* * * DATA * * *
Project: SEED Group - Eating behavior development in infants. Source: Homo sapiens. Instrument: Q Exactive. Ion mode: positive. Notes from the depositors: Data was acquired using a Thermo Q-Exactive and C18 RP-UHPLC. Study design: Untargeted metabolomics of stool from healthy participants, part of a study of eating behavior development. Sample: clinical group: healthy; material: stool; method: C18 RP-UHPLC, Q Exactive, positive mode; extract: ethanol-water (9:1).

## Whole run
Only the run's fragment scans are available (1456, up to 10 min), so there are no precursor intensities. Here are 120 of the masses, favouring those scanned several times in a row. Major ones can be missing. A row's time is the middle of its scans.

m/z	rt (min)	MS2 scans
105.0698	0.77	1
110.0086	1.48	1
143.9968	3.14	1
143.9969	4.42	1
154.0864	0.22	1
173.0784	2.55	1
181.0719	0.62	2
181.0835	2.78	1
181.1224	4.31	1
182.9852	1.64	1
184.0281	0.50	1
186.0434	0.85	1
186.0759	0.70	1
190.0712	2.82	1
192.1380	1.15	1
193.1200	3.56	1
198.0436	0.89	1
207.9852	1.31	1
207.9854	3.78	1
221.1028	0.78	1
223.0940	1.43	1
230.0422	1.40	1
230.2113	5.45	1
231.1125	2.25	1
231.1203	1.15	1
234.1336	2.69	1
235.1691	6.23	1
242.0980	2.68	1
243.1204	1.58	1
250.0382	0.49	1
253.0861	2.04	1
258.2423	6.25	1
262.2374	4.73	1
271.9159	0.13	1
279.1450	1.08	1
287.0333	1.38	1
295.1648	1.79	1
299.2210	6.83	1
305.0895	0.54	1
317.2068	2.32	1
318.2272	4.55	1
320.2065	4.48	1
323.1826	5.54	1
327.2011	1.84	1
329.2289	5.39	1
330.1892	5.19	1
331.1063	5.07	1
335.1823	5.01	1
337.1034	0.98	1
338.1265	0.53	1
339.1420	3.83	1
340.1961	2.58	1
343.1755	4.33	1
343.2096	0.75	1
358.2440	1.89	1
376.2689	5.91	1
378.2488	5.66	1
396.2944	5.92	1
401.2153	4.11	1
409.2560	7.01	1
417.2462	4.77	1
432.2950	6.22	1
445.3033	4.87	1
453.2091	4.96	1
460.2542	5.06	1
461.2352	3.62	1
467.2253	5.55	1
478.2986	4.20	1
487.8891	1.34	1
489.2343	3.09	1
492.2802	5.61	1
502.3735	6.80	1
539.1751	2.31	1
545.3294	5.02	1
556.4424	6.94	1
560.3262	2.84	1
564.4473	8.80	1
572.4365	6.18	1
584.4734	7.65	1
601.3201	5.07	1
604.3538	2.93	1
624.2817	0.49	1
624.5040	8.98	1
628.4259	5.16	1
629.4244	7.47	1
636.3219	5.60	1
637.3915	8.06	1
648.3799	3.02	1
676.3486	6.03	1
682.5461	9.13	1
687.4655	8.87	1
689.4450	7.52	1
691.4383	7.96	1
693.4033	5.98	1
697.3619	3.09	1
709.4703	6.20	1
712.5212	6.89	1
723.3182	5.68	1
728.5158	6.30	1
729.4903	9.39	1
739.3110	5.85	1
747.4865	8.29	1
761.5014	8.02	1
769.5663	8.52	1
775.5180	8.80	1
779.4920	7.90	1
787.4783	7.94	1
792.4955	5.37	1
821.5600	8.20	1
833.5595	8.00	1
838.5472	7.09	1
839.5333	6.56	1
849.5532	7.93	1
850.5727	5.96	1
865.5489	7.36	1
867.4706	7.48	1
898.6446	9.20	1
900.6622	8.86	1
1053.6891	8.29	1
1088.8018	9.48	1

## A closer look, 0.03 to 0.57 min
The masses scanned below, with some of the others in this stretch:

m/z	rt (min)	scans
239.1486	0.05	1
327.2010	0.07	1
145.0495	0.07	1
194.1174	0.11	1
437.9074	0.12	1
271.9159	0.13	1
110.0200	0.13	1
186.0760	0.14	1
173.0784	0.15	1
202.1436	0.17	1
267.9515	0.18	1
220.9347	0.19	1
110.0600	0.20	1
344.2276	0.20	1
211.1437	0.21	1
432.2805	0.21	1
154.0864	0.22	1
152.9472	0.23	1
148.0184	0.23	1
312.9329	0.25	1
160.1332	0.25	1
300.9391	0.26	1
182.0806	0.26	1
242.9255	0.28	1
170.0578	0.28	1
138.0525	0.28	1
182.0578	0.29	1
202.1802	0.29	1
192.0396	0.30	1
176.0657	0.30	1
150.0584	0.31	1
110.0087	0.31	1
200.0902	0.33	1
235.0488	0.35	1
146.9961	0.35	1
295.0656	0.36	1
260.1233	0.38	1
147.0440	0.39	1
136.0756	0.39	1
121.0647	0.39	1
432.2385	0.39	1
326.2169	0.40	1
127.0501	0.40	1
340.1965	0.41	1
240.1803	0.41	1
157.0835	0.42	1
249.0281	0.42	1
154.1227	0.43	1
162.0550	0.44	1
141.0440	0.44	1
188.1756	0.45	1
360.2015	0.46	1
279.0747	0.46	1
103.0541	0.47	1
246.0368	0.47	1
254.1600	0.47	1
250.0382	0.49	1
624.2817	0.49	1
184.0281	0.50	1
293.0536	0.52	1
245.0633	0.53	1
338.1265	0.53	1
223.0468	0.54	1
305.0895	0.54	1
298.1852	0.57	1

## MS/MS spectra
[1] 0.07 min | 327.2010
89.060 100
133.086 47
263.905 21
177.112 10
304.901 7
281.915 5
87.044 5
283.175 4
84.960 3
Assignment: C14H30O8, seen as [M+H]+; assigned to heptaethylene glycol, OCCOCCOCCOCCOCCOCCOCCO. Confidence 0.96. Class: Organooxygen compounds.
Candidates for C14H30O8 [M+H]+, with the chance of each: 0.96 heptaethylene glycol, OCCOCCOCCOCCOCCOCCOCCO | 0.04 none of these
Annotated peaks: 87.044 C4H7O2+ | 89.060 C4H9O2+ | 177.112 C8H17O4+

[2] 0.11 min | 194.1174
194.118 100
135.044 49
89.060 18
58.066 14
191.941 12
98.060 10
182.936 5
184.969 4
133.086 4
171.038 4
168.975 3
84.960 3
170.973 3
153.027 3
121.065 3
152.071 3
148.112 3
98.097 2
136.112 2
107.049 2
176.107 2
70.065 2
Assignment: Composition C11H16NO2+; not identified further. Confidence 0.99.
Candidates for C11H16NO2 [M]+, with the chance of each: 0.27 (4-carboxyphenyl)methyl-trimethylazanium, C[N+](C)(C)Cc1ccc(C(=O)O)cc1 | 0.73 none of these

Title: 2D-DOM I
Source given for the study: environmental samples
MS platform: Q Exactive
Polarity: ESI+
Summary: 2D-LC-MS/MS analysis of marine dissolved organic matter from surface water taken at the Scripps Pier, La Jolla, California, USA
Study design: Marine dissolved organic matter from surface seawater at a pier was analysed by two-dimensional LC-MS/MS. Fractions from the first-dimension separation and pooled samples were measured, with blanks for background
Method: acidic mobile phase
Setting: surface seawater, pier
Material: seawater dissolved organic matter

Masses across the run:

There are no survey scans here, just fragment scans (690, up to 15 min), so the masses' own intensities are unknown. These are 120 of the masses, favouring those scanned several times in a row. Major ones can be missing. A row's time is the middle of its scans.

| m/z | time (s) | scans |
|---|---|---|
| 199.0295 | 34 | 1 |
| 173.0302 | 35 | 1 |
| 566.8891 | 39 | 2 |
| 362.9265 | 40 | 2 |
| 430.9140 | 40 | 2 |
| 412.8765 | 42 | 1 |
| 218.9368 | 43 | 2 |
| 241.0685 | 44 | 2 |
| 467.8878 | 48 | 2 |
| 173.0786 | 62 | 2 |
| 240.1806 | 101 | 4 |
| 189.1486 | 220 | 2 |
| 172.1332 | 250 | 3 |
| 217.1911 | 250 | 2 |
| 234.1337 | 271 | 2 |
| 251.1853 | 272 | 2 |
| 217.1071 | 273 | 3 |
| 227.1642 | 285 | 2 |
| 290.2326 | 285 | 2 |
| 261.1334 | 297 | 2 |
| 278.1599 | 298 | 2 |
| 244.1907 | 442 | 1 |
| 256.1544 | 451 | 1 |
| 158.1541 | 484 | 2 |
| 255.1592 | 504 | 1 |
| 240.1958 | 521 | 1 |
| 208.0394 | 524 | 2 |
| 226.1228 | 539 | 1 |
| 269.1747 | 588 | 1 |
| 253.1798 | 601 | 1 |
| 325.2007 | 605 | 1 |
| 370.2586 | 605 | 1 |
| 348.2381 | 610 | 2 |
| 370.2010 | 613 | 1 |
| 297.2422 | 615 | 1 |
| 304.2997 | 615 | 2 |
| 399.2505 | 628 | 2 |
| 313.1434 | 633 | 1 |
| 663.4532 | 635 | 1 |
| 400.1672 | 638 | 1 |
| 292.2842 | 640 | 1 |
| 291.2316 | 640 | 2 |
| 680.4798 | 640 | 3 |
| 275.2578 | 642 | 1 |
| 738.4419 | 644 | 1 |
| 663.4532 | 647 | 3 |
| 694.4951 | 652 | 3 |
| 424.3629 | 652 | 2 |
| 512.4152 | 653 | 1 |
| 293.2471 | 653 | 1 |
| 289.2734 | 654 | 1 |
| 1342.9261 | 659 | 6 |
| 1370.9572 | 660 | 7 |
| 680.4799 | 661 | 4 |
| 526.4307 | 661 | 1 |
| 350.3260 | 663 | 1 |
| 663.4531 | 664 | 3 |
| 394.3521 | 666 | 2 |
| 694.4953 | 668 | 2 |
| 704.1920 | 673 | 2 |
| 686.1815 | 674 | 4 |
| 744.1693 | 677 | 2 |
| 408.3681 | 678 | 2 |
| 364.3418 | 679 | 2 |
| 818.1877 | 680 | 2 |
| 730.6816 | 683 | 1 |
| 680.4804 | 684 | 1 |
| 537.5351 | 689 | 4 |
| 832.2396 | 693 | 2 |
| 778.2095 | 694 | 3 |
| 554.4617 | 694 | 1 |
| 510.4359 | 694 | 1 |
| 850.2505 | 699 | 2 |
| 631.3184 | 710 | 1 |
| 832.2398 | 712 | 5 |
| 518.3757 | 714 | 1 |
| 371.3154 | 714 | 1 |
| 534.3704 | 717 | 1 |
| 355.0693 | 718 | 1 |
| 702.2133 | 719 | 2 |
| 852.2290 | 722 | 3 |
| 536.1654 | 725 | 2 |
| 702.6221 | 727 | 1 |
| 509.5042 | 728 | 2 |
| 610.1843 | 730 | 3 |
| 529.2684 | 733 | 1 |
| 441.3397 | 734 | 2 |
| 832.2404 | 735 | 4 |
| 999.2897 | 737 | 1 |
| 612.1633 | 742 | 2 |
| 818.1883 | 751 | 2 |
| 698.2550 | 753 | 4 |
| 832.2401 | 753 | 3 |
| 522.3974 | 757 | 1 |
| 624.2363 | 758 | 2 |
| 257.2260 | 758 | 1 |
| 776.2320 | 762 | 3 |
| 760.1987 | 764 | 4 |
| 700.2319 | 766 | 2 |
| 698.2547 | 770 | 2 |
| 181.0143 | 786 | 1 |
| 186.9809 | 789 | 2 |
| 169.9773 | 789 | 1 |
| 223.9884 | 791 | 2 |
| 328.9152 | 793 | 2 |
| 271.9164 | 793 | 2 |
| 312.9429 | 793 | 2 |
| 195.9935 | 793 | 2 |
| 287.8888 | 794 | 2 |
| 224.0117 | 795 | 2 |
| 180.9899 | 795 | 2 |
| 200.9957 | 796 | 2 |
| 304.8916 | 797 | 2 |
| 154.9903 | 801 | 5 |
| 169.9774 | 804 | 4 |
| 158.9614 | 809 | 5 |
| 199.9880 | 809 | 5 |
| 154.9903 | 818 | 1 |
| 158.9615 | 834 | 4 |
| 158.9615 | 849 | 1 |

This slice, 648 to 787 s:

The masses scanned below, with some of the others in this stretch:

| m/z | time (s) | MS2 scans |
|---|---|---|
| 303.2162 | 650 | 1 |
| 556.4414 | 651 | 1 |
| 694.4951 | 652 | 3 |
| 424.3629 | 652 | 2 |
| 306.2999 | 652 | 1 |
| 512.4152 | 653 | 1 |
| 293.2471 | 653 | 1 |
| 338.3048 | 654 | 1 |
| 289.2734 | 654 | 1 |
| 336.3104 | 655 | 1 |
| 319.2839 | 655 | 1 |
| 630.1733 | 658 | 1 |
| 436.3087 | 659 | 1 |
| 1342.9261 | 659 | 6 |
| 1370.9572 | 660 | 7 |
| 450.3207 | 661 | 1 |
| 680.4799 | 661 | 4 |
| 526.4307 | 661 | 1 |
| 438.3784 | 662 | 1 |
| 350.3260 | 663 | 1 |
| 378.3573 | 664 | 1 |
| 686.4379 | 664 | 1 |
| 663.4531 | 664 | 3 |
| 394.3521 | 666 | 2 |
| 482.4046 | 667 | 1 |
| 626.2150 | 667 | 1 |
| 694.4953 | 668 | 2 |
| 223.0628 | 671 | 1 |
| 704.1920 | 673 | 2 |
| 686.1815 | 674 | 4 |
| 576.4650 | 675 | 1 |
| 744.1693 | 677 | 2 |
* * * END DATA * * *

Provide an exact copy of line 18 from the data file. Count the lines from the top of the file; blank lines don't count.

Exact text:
190.0712	2.82	1